The Saxon warriors were armed with a variety of spears and swords, including the aesc, a long pike made of tough ash with a heavy metal blade; the Danes were armed with Viking swords, axes and spears. Whether most of the Danish army was present or only a large warband, it was smashed by the Saxons and driven back to Chippenham, suffering heavy casualties as the Saxons pursued them on horseback and cut them down.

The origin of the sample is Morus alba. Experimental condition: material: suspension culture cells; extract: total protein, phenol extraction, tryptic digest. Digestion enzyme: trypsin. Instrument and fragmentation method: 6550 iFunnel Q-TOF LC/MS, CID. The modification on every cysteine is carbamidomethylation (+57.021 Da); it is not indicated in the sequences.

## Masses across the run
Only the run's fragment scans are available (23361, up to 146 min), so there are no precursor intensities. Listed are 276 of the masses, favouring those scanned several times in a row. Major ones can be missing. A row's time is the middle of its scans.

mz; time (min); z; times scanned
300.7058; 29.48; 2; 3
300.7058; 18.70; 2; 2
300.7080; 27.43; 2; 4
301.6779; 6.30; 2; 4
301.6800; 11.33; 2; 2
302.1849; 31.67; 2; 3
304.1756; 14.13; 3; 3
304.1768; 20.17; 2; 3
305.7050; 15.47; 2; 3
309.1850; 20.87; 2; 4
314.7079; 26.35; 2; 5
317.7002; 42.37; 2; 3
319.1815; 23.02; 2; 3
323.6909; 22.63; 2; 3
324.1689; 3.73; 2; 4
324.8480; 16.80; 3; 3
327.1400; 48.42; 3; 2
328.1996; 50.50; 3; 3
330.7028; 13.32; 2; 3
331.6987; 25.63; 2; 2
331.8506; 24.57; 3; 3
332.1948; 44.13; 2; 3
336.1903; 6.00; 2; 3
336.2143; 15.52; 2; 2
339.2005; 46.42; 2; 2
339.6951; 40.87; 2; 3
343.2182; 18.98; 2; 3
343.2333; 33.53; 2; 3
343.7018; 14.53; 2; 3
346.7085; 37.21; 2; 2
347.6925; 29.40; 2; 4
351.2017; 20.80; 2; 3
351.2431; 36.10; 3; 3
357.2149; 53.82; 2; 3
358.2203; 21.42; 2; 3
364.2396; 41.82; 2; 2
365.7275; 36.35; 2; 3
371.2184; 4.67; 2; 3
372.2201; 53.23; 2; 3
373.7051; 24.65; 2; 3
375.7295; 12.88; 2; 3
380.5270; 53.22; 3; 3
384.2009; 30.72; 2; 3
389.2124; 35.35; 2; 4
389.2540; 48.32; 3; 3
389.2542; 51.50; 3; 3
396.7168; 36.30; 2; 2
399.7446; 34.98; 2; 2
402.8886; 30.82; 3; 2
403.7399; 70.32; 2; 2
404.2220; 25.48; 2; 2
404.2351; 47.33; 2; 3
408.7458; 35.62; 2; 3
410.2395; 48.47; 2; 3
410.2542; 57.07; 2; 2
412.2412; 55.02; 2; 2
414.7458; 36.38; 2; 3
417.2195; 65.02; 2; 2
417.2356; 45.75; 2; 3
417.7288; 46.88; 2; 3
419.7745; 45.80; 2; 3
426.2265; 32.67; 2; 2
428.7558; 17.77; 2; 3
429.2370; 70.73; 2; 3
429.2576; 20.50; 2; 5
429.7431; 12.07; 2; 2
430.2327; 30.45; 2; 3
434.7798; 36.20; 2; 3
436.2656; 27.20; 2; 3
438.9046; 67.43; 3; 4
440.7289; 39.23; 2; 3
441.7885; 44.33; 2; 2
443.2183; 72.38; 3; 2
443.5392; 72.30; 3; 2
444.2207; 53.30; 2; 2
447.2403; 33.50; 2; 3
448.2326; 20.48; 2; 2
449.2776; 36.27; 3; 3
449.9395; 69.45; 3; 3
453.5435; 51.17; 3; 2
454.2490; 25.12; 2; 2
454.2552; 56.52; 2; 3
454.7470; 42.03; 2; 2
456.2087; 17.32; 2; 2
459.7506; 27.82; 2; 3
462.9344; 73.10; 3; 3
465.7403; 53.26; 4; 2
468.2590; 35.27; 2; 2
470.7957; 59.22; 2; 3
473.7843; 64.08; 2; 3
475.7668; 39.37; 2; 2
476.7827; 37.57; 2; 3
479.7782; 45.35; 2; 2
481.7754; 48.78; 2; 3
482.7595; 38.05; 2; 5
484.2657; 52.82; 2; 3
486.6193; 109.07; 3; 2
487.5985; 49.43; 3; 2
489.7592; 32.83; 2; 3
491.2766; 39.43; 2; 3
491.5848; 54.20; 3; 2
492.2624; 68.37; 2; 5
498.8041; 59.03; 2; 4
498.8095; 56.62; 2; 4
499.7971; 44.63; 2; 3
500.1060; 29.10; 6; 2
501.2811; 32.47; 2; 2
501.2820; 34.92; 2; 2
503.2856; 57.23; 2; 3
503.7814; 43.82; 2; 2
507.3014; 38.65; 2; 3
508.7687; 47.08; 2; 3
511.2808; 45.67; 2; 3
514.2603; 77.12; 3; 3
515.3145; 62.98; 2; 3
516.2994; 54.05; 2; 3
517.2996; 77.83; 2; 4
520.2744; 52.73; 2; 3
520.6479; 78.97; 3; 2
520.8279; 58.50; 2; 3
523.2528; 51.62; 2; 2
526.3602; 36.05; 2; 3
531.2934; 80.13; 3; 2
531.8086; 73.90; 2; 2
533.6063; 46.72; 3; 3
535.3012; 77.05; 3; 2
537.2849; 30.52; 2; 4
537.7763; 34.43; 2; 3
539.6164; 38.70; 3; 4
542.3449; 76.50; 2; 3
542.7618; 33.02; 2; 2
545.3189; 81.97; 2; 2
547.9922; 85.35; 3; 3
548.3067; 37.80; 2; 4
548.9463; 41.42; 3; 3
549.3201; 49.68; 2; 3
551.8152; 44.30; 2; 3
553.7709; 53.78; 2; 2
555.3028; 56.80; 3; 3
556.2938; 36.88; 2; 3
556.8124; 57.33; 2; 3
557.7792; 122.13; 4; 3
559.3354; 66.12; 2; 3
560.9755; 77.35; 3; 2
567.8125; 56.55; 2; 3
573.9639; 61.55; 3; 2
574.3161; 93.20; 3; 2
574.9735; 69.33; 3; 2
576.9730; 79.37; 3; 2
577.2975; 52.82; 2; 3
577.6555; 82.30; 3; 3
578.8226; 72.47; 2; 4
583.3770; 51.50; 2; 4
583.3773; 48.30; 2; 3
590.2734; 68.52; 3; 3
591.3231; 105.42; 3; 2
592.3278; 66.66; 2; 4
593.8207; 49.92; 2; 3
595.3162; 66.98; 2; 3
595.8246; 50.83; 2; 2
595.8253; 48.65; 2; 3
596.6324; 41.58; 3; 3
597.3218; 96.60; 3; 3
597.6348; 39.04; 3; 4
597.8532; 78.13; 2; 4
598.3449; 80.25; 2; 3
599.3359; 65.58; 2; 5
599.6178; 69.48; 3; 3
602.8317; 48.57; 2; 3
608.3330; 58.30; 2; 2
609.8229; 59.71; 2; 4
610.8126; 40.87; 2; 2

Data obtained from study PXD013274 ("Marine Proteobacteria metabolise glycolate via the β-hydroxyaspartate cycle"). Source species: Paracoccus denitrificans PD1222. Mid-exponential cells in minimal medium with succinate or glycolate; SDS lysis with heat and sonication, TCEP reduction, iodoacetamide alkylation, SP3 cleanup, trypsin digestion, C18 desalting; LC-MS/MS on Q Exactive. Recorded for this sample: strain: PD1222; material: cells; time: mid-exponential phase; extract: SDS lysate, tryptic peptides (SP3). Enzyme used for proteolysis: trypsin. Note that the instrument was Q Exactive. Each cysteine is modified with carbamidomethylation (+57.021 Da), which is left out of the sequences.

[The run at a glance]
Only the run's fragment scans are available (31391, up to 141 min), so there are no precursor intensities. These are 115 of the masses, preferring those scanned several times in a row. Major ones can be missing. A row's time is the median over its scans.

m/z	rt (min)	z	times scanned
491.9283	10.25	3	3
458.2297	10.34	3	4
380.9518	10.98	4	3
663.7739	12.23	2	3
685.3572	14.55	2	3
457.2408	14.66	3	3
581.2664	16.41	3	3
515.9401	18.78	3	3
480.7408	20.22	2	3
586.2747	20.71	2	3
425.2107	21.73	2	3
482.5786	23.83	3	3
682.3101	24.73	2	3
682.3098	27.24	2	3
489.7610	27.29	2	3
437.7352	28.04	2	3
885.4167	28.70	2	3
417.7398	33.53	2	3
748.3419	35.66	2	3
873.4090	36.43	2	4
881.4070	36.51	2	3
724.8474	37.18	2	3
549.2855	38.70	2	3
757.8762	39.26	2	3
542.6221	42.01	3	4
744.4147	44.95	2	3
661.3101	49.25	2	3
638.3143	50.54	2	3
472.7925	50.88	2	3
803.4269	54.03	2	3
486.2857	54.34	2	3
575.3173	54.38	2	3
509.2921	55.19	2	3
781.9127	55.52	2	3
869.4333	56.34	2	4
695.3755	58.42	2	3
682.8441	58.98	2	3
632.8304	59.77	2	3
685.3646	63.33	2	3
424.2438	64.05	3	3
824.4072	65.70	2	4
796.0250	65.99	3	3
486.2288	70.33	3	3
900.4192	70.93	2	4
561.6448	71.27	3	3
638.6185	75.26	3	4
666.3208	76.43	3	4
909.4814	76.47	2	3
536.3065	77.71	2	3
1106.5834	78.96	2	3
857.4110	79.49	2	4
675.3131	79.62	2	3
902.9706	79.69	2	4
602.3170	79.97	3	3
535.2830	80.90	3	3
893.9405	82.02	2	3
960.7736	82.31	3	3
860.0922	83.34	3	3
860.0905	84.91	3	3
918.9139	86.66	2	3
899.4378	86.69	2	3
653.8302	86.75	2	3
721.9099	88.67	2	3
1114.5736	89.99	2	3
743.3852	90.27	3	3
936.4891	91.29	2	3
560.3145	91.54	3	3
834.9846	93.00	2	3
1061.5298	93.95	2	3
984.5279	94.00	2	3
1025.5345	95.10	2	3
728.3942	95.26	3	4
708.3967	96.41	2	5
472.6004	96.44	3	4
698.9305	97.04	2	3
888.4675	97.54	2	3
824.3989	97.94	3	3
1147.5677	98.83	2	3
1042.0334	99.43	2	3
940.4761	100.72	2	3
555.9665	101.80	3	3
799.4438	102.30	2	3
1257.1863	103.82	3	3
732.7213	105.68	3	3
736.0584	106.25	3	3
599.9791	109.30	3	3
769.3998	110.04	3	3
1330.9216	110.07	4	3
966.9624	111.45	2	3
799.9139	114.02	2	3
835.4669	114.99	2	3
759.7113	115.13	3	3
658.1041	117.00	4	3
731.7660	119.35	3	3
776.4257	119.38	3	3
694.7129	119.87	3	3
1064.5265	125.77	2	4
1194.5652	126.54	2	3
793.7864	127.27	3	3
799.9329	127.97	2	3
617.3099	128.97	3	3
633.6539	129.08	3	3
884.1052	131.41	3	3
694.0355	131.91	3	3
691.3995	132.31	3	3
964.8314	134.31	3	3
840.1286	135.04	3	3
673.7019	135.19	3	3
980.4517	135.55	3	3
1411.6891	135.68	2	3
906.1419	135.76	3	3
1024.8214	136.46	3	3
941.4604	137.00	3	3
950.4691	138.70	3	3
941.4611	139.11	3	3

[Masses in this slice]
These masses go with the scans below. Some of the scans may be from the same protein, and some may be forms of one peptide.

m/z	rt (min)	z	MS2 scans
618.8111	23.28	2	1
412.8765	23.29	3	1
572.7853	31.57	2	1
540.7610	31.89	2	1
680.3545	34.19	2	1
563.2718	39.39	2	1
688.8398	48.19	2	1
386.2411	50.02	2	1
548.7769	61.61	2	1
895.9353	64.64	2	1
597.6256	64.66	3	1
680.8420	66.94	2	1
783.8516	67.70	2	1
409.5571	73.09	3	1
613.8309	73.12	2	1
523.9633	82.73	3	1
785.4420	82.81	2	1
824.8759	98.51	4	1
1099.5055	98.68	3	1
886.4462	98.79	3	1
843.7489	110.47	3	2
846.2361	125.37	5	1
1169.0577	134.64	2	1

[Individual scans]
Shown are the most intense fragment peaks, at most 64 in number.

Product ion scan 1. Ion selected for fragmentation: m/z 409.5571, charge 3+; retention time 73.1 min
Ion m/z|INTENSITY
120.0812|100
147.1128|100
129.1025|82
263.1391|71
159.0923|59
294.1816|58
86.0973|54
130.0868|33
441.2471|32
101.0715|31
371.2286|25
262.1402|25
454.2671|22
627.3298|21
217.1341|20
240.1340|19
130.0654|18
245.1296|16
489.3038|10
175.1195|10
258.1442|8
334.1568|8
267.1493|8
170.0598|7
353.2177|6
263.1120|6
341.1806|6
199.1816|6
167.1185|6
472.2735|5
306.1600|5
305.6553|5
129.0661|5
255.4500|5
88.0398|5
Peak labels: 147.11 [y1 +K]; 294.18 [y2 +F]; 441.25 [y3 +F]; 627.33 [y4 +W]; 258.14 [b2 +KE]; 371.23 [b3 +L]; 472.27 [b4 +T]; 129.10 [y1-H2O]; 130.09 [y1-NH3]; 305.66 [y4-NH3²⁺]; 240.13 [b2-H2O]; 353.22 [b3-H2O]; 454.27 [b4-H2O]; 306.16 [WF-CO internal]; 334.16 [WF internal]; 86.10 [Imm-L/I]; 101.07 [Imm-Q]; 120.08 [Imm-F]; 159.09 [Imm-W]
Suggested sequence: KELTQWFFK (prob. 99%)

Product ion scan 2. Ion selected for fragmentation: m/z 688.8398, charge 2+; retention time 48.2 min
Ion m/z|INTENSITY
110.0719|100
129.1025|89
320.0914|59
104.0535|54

Guthrum and an unknown fraction of his army took refuge in Chippenham. Alfred invested the town and, running short of food and water, the Danes asked for a truce after two weeks. What followed indicated that, however limited the battle itself might have been, the political aftermath was of real historical significance. The Vikings, who had seemed poised to complete their conquest of Anglo-Saxon England, had been halted, and one of the conditions insisted on by Alfred was that Guthrum accompany him to Somerset, there to be baptized into the Christian church. At Aller, a sumptuous ceremony was performed where the Danish leaders were formally admitted to the church, while a treaty later negotiated at the nearby town of Wedmore confirmed that Guthrum would settle as king in Mercia, respecting Alfred’s kingdom of Wessex. By 927, the whole of England was united under an Anglo-Saxon king, Alfred’s grandson Ethelstan. Ferocious, cruel and deceitful warriors, according to all the ancient accounts, the Vikings had met their match at Edington.